While recent ‘one-spot’ video sections have generally revolved around transition of one type or another, be it DIY concrete (Chet Childress, ‘God Save the Label’), mega-scope wood scaffolding (Bob Burnquist, ‘Dreamland’) or backyard dipping bowl (Lance Mountain’s still-amazing part from ‘Xtremely Sorry’), Eastern coast action-sport action hero Bobby Worrest this week released via the Internet a for-concentrate edition of his grimy, technical stylings filmed entirely at DC’s famed Pulaski Park. It’s easy to formulate arguments around why this is probably the ideal setting for Bobby Worrest’s brand of unvarnished ledge gnawing, the white and brownish blocks serving themselves up for any number of switch backside kickflips and noseslides, that seat-of-the-pants 180 nosegrind revert and a rarely observed backside noseblunt shove-it, peppered with various over-the-shoulder traffic checks, nose stalling and an abrupt half-cab end-runner.
It had been speculated that Bobby Worrest taped these tricks during the 2012 government shutdown, though various media accounts of the time period thoroughly debunk this era as some free-bust, sovereign credit rating-imperiling Shangri-la. Something far simpler and more grim may be at work here, that is, a shadowy economic strangler that seems to be marauding amongst the smaller, more independent industry members and choking them out in various financial ways.
Hark, ye: Erotica author and shop owner Chris Nieratko speaks on the slow death of the demo, wherein the ‘sad state of our economy has halted almost all domestic skate tours if they aren’t within a short van ride from Southern California.’ Elsewhere, Jamie Thomas posts an update on Black Box Distribution’s restructuring efforts, while Baker trimmed long-timers Braydon Szafranski, Kevin Long and Jeff Lenoce in what’s described as a survival tactic. Months-long jaunts to Barcelona seem to have been traded for weeks-long China visits or more common, domestic road-trips that increasingly appear pasted together by bros as opposed to cos.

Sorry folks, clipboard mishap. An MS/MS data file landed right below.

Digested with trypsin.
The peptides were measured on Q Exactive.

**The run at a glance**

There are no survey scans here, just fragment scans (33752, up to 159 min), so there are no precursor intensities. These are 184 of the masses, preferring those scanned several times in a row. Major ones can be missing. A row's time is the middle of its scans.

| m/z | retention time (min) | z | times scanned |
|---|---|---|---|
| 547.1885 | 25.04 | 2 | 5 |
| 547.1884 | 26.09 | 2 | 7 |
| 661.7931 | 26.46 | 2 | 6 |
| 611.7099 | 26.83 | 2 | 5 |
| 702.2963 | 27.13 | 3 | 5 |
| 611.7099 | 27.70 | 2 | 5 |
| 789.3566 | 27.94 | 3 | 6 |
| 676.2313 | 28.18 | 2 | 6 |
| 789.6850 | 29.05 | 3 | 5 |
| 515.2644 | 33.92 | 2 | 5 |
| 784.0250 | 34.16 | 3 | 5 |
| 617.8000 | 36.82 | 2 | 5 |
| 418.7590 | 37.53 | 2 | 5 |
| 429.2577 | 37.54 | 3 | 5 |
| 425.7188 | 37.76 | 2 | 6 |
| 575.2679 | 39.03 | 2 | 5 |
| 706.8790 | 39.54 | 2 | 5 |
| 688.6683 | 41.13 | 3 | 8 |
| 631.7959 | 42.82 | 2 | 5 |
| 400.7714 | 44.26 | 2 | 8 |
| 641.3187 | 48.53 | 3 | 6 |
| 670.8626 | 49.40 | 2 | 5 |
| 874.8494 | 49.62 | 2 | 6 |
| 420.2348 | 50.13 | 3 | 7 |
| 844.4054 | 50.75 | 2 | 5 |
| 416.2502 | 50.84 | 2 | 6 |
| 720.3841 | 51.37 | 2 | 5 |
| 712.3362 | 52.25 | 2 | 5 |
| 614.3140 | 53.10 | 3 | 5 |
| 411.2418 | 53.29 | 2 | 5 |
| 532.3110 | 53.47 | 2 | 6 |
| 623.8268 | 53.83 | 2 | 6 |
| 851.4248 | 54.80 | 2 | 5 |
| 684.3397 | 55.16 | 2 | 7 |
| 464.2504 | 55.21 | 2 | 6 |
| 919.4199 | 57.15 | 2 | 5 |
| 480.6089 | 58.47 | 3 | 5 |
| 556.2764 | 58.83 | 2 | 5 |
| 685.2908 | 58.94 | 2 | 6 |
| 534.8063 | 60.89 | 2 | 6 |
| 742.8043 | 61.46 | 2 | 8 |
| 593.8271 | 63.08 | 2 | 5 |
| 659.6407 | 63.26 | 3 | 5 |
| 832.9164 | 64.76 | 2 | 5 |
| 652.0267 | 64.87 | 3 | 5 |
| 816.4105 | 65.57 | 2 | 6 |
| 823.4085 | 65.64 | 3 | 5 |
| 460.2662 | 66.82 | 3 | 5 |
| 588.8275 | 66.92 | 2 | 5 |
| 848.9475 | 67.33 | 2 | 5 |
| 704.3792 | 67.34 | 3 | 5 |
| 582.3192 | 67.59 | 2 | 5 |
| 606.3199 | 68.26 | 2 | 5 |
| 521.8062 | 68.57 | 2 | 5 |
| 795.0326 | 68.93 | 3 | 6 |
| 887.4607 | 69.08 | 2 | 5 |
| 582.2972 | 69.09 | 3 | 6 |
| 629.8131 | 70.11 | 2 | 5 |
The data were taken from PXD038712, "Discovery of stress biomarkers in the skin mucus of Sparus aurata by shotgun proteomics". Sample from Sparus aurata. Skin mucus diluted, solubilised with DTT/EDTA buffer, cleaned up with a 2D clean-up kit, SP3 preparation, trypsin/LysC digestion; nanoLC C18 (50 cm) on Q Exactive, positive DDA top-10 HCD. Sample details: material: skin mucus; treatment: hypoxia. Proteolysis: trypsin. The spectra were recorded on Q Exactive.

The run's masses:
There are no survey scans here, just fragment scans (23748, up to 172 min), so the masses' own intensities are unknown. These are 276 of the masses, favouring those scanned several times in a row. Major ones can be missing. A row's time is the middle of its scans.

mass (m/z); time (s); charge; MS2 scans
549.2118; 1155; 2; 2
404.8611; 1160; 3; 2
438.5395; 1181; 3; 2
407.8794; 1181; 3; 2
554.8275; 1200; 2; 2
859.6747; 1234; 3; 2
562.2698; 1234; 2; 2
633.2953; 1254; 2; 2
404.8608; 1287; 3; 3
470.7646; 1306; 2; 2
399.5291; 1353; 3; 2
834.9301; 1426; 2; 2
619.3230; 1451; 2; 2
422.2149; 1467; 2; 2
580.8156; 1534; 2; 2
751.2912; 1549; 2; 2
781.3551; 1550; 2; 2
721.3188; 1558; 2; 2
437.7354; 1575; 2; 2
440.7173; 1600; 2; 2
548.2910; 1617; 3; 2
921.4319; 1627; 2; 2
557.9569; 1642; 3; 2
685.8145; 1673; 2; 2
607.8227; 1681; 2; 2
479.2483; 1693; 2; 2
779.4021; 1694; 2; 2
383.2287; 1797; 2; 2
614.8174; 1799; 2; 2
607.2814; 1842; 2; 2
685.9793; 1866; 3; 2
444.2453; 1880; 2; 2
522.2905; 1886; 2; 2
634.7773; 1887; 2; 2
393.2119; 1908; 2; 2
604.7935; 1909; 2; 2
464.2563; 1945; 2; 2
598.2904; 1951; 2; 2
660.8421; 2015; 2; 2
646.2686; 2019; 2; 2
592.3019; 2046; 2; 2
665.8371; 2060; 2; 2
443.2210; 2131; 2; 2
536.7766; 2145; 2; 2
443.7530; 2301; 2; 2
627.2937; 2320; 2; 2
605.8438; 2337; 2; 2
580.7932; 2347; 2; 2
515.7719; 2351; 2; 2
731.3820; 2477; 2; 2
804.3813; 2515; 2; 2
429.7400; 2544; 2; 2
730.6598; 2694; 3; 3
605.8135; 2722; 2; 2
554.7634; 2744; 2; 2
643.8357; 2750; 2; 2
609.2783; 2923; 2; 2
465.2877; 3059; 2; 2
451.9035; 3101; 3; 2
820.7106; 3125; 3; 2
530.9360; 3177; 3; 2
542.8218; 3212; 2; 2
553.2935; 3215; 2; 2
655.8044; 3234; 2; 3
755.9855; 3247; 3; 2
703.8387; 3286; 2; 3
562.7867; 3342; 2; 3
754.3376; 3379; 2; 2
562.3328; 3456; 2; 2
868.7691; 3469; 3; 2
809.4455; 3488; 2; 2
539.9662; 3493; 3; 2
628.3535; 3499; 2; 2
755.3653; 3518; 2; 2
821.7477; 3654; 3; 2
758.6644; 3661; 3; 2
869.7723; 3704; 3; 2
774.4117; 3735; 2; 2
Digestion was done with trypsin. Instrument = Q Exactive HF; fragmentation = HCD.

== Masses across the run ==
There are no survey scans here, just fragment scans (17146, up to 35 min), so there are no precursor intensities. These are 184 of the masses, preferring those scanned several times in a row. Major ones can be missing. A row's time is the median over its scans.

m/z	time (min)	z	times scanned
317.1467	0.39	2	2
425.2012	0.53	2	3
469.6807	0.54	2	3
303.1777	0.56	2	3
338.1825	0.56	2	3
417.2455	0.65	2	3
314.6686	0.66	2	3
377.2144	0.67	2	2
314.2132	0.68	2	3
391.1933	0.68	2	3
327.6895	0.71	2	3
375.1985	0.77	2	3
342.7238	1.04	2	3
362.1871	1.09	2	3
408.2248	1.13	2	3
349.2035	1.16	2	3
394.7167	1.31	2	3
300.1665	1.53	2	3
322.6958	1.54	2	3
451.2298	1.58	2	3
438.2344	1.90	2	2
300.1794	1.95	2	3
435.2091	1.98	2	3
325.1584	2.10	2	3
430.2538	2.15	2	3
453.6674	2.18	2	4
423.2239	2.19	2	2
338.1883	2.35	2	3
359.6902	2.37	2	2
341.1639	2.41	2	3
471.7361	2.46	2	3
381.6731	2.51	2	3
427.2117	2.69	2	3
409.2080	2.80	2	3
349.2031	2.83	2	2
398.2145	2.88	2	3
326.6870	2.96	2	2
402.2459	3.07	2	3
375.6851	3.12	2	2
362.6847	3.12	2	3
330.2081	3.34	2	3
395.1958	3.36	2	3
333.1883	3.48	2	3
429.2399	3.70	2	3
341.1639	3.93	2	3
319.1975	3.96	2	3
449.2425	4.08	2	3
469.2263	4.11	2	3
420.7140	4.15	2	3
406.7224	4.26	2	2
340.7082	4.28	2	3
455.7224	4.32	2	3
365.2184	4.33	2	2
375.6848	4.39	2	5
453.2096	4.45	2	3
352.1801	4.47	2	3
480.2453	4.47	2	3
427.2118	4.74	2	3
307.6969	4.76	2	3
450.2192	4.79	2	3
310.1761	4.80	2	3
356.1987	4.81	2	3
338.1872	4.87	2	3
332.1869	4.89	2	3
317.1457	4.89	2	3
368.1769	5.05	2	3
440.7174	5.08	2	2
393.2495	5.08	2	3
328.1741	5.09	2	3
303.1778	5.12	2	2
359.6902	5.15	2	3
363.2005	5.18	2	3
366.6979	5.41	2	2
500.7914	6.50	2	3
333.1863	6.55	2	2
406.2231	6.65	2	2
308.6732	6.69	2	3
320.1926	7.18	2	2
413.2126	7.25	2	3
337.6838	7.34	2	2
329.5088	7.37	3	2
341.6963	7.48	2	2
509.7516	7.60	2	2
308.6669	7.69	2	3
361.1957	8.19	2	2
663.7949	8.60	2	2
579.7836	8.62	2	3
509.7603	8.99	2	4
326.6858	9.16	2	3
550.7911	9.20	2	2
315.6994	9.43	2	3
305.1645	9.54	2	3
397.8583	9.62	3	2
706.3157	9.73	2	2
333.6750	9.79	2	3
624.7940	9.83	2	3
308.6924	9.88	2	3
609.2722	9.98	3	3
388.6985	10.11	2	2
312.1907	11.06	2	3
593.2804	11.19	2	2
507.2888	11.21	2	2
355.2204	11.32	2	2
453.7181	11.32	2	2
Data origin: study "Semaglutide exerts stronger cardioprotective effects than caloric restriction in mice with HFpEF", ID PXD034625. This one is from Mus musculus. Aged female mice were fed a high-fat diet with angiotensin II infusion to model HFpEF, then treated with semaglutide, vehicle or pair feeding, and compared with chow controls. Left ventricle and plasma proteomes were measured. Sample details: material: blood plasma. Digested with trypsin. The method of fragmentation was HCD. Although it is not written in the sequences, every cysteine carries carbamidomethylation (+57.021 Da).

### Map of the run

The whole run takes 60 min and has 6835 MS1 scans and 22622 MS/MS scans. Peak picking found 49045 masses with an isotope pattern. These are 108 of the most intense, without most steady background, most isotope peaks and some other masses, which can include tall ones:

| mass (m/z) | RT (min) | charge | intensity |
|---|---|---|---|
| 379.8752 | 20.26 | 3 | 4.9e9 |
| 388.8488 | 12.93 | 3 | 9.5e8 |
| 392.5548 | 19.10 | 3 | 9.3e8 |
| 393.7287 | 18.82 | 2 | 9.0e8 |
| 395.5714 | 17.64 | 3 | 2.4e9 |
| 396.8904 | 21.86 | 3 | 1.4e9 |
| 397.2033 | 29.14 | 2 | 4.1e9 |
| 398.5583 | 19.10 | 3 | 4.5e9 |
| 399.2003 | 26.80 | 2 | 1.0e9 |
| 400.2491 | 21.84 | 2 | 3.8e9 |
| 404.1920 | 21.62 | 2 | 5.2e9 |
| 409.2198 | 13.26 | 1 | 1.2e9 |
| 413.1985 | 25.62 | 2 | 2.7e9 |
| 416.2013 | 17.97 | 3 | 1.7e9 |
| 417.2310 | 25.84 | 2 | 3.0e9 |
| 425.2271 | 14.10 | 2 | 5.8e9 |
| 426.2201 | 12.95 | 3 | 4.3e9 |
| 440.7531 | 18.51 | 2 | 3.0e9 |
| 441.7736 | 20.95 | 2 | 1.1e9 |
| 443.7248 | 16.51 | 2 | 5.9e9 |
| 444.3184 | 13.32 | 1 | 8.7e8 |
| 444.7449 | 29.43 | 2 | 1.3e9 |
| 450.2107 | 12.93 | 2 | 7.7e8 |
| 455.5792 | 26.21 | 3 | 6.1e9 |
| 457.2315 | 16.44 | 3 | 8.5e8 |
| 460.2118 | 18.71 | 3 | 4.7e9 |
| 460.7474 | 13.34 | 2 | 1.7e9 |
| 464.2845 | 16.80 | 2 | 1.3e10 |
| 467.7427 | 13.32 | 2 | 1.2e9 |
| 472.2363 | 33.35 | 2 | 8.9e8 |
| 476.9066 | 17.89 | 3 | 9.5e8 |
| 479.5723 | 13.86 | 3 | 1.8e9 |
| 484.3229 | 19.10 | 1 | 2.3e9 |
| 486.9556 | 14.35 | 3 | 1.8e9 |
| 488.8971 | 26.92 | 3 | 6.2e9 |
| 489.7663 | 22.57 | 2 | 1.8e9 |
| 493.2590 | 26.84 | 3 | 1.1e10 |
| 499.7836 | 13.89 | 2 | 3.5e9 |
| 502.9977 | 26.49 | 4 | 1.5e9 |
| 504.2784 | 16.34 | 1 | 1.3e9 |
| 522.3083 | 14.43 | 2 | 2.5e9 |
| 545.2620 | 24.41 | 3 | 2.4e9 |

A hometown-centric skate part of Bobby Worrest, himself a refugee of the Sole-Tech slim down, could reflect any number of other factors, such as a preference not to go anywhere or an abundance of stacked footage with an easy packaging hook. Would though such a futuristic vision of more-budget parts such as this be so dire? Brian Panebianco and Ryan Higgins delivered one of the best videos of the past 14 months centered on the resurgent Philly front that is doing what scenes used to do; that is, draw people to it rather than inspiring Orbitz email alerts for vacation destinations. Lucas Puig’s drip-drab of French foundation-spot footage over the past year regularly topped certain others’ polished video offerings, and the punctuation-marked Gravis clip that revived the Dylan Rieder movement years back earned Internet plaudits for deeply mining a close cluster of LA spots.
Will coming years more deeply segment have-not pros from those lifted on tides of multinational sport apparel largesse, capable of securing weekend skate-spot permits for the pedigreed few that can command widespread online sales powers? Would this be a bad thing? Will the Great Recession and regulatory ‘uncertainty’ continue to hover long enough over landlords and property owners so as to give locale-bound professionals a reasonable buffer zone before having to expand their legal/ticket budgets? Have certain Barceloniyean bartenders begun to feel the financial pinch of fewer moneyed American professionals wetting their moneyed, professional whistles after long days of nude sunbathing, or did moneyed American professionals become/stay that way by judiciously regulating their tipping behaviours?
Tags: backside noseblunt shove-it, Bobby Worrest, Capital Skateboards, dipping areas, financial engineering, hyper local, internet with an 'i', Kasimir S Pulaski Day, Krooked, Marble Madness, Nicotine Wheels, one-stop shop, Standard & Poor's, the Great Recession